Did you know that 36 years before it was President Obama’s famous campaign slogan, “Yes we can” it was originally Cesar Chavez’s union slogan, “Si se puede”? Figurative translation: Mexicans did it first. Unbeknownst to the majority, Mexicans were instrumental in setting important precedents for America’s civil rights movement. This is not to downplay African Americans’ role in the movement whatsoever, rather it is simply to shed light on the fact that Mexicans were there fighting alongside them to end racial discrimination against all people of color. Here are a few forgotten incidents and people that helped shape America to be the inclusive country it is today. 

Alvarez vs. Board a.k.a. Lemon Grove Incident

23 years before Brown v Board, there was Alvarez v Board. San Diego County’s very own Lemon Grove Incident is the very first court case that ruled school segregation to be illegitimate. During the Great Depression, California was seeing increasing racial tensions between Whites and Mexicans due to the intense competition for jobs. It went so far that the school board of Lemon Grove Elementary ordered the principal to physically block the Mexican children from entering the school on the morning of January 5th, 1931. Forcing them to return home. Outraged parents, including the Alvarez family, then formed a neighborhood committee (Comite de Vecinos de Lemon Grove), hired attorneys, and took the school board to court. The court ruled that the school board had no lawful basis for their decision and therefore ordered them to allow the Mexican children back to their school. 

George I. Sanchez – Texan Civil Rights Activist

In 1951, Mexican activist and Texas Native, George Sanchez founded the American Council of Spanish-Speaking People (ACSSP) which was the very first Mexican-led attempt at establishing a national civil rights organization. The ACSSP fought for equality by funding court cases that challenged segregation and wrongful discrimination. They successfully won several historic court cases, desegregated public housing areas, and helped fight segregation in at least 6 public grade schools.

Hernandez vs. Texas – Equal Protection for Mexicans

1954 case, Hernandez v Texas was a landmark in Mexican-American civil rights. It was the very first case to be, 1) held by an all Mexican jury and, 2) at the Supreme Court. Long story short, Pete Hernandez was convicted of murder by an all-white jury. Hernandez appealed on discriminatory terms because there were no Mexican judges present. The jury’s defense was that because Mexicans were classified as white due to their partial Spanish/European descent they were not allowed the same rights guaranteed by the 14th Amendment’s Equal Protection Clause that blacks were entitled to. As a rebuttal, the point was made that Mexicans should be classified with blacks because they were blatantly discriminated against in the same way. The court then unanimously ruled in favor that Mexicans and any other “minority nationality group” would also be included under the Equal Protection Clause. This ruling was a very important precedent in cases to come regarding discrimination in schools, housing, and voting rights.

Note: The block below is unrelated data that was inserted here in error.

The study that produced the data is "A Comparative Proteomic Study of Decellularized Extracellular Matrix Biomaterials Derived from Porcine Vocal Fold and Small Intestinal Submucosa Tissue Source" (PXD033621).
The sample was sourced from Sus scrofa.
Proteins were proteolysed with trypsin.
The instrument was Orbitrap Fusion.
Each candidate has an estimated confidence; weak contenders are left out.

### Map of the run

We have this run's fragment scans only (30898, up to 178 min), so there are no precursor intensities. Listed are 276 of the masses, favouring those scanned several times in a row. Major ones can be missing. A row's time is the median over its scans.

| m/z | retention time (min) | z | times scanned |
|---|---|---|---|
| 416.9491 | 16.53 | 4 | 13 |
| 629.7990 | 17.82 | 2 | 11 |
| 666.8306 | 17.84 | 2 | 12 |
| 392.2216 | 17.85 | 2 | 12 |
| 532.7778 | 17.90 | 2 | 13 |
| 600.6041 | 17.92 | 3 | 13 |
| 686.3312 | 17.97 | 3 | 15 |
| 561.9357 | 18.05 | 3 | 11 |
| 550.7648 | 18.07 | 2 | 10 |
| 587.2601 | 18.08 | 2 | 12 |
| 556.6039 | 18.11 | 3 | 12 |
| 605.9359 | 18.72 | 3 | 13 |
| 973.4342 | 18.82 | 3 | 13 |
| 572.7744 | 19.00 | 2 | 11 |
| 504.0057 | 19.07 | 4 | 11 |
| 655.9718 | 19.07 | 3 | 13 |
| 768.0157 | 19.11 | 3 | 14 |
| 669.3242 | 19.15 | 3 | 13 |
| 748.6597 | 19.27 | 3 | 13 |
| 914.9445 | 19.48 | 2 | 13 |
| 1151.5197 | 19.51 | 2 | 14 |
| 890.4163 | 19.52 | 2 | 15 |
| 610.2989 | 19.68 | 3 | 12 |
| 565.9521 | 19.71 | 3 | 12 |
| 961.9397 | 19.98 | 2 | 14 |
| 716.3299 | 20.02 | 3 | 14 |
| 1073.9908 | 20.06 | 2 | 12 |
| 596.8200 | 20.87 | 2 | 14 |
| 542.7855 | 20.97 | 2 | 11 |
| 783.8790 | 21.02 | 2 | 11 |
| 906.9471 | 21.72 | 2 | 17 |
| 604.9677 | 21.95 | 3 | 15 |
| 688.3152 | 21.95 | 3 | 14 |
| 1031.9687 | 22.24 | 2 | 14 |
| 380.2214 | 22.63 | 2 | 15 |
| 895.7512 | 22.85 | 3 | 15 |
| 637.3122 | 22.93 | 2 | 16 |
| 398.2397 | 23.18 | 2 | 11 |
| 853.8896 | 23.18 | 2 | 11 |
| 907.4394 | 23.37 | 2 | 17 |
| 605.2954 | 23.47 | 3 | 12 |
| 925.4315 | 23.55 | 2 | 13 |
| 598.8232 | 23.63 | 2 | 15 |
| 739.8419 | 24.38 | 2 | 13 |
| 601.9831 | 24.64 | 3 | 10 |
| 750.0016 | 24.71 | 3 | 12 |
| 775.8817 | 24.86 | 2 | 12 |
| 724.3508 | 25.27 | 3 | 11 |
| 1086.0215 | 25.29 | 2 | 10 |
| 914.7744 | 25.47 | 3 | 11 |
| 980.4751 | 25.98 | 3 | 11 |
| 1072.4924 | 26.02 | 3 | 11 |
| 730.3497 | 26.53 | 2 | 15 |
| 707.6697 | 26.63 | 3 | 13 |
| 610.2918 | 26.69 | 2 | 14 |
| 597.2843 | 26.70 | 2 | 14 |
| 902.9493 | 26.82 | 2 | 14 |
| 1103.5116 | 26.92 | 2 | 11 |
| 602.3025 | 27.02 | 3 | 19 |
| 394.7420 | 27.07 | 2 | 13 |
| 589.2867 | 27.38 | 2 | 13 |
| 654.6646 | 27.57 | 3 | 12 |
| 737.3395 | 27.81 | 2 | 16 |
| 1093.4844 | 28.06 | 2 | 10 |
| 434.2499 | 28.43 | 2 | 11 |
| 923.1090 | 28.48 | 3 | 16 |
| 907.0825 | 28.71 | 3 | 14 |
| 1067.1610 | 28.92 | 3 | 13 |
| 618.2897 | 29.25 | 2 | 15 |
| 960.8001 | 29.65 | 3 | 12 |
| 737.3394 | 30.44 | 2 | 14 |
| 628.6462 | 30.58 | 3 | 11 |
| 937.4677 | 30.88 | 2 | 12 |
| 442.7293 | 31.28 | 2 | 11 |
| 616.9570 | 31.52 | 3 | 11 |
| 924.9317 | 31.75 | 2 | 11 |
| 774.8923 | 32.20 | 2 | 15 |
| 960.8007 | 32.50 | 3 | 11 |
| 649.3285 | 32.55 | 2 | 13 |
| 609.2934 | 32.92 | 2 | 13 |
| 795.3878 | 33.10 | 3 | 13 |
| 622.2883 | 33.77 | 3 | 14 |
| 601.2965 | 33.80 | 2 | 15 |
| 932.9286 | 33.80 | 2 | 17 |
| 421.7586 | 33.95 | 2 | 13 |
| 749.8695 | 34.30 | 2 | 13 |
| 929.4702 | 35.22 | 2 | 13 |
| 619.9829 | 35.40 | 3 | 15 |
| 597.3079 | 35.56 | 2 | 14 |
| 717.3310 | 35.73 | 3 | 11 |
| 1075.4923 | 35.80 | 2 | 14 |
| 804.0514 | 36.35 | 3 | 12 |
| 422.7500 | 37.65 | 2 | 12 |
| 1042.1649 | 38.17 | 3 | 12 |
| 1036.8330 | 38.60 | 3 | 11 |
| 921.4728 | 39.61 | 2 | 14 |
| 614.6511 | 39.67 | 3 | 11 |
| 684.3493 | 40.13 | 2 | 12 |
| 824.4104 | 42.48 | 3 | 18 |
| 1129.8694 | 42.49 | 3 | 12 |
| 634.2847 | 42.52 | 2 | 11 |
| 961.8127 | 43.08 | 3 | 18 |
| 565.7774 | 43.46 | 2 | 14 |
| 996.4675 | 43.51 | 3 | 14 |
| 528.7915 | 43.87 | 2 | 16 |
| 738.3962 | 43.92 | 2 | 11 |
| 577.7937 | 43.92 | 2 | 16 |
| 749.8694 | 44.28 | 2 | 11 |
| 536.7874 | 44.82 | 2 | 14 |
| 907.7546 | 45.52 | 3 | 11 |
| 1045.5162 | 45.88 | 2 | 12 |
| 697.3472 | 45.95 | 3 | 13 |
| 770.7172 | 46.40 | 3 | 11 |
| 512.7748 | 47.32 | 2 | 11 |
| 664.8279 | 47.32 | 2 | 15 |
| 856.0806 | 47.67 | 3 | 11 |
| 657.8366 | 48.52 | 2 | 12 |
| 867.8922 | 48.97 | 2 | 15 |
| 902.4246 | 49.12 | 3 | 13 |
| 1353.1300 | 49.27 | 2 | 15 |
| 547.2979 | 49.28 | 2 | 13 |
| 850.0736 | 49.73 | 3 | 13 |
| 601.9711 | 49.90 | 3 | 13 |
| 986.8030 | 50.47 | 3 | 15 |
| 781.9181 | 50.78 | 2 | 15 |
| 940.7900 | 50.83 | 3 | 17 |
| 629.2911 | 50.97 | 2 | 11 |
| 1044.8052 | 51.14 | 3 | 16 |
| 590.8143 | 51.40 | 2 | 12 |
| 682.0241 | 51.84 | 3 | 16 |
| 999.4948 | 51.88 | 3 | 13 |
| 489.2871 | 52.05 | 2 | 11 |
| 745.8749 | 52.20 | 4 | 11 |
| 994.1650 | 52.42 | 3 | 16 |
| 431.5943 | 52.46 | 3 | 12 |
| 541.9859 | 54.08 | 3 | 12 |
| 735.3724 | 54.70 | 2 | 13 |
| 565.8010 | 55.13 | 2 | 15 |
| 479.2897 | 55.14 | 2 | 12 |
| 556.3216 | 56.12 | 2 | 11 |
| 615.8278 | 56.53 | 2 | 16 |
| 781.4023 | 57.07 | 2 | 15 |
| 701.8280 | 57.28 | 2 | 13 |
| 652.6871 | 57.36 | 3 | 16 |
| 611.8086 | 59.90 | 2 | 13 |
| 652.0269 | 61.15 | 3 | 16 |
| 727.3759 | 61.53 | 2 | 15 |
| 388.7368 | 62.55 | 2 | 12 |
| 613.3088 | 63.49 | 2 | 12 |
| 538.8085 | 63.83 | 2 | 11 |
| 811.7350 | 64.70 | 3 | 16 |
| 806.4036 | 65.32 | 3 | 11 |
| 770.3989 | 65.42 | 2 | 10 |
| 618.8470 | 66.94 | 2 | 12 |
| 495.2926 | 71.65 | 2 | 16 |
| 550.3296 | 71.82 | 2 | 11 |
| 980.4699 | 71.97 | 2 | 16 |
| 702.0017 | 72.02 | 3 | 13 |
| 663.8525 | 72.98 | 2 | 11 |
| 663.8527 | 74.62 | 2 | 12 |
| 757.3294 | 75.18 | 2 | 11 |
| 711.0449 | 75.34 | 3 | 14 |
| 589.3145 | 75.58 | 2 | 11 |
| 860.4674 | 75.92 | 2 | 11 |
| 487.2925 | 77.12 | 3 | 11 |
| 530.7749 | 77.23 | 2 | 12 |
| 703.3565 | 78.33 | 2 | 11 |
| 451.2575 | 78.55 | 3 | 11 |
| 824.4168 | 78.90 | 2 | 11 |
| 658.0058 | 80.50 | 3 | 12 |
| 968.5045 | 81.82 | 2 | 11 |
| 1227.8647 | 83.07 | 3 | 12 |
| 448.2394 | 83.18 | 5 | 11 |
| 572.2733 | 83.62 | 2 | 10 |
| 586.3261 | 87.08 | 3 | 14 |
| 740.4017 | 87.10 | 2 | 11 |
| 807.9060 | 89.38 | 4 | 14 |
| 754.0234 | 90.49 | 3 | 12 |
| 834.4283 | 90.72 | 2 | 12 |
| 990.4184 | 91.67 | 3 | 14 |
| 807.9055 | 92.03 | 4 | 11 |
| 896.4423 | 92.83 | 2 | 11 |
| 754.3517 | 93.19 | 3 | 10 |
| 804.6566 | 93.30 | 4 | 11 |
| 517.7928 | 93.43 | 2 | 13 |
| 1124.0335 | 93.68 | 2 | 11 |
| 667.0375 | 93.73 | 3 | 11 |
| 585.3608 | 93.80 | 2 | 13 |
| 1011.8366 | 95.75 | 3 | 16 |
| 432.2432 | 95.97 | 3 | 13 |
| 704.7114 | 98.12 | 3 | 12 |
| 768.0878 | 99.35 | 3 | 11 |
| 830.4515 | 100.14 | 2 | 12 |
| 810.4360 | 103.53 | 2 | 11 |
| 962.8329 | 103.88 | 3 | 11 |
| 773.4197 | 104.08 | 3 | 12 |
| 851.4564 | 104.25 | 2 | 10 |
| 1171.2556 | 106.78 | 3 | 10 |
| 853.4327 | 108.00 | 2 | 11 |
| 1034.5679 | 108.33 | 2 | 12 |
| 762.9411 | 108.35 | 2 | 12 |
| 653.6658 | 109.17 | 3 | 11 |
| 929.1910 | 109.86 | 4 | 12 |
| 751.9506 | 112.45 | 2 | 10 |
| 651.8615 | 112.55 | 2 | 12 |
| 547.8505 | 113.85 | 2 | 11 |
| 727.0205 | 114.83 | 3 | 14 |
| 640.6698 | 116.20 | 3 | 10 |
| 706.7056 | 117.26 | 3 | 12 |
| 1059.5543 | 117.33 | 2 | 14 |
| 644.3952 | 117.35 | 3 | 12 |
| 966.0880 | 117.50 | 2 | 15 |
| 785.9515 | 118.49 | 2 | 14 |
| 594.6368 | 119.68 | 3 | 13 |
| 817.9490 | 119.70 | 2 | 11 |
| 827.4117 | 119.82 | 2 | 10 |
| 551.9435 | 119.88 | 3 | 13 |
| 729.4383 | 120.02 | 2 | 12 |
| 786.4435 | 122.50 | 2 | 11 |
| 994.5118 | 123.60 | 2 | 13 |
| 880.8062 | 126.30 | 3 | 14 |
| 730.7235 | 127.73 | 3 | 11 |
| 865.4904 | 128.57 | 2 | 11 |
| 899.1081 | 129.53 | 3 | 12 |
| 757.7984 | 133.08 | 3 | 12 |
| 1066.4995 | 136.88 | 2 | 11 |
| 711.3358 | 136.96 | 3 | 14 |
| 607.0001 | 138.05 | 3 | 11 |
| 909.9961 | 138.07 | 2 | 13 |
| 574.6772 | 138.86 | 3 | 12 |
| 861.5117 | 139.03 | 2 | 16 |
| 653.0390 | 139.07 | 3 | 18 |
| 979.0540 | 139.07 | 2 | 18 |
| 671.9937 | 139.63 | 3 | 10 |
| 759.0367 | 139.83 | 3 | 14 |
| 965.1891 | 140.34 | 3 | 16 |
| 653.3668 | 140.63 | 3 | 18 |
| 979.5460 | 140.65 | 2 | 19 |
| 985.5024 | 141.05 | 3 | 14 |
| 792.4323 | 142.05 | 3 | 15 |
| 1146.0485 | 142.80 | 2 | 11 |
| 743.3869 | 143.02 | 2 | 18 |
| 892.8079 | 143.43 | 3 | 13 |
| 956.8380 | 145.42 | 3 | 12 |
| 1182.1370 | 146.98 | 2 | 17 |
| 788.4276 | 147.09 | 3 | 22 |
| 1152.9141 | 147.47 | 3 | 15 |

Mendez vs. Westminster – The End of All Segregation in California

Mendez v Westminster was the most important case for all minorities living in California. Gonzalo Mendez and 4 other Mexican fathers of children in Orange County, CA united to take the Westminster school district to court because the district would not allow their children to attend the same schools as whites. Once the case made it to the Supreme Court, the NAACP, ACLU, Japanese American Citizens League, and the American Jewish Congress all filed a joint brief to support Mendez in his quest to challenge segregation. Finally, in 1946, Justice Earl Warren ruled to outlaw all segregation in the entire State of California.

The significance of these victorious stories highlighting how Mexican Americans helped drive the civil rights movement is that these were the historic rulings and individuals which set major precedents for even bigger cases and incidents to come. They played a big role in normalizing desegregation, conditioning whites to accept some people of color, setting the groundwork for darker people to be accepted. Which of course we know this happens later in the 1950s and 60s with Martin Luther King Jr., Rosa Parks, Brown v Board, etc. 

Although these stories are about fighting racism in 20th century America, they can still be inspirational for all citizens regardless of race to take pride in their history as strong Americans. Change can be made in the face of real adversity by taking matters personally, peacefully and legally. In the almost countless great stories where the pursuit of equality prevailed over injustice, it was achieved through education, peaceful protesting, and through means of the justice system. This proves that when there is a just cause, people will follow, and equality will win. America is a land of endless opportunity and freedom – so long as we choose to pursue it and so long as we believe we can achieve it.

Written ByGrace Saldana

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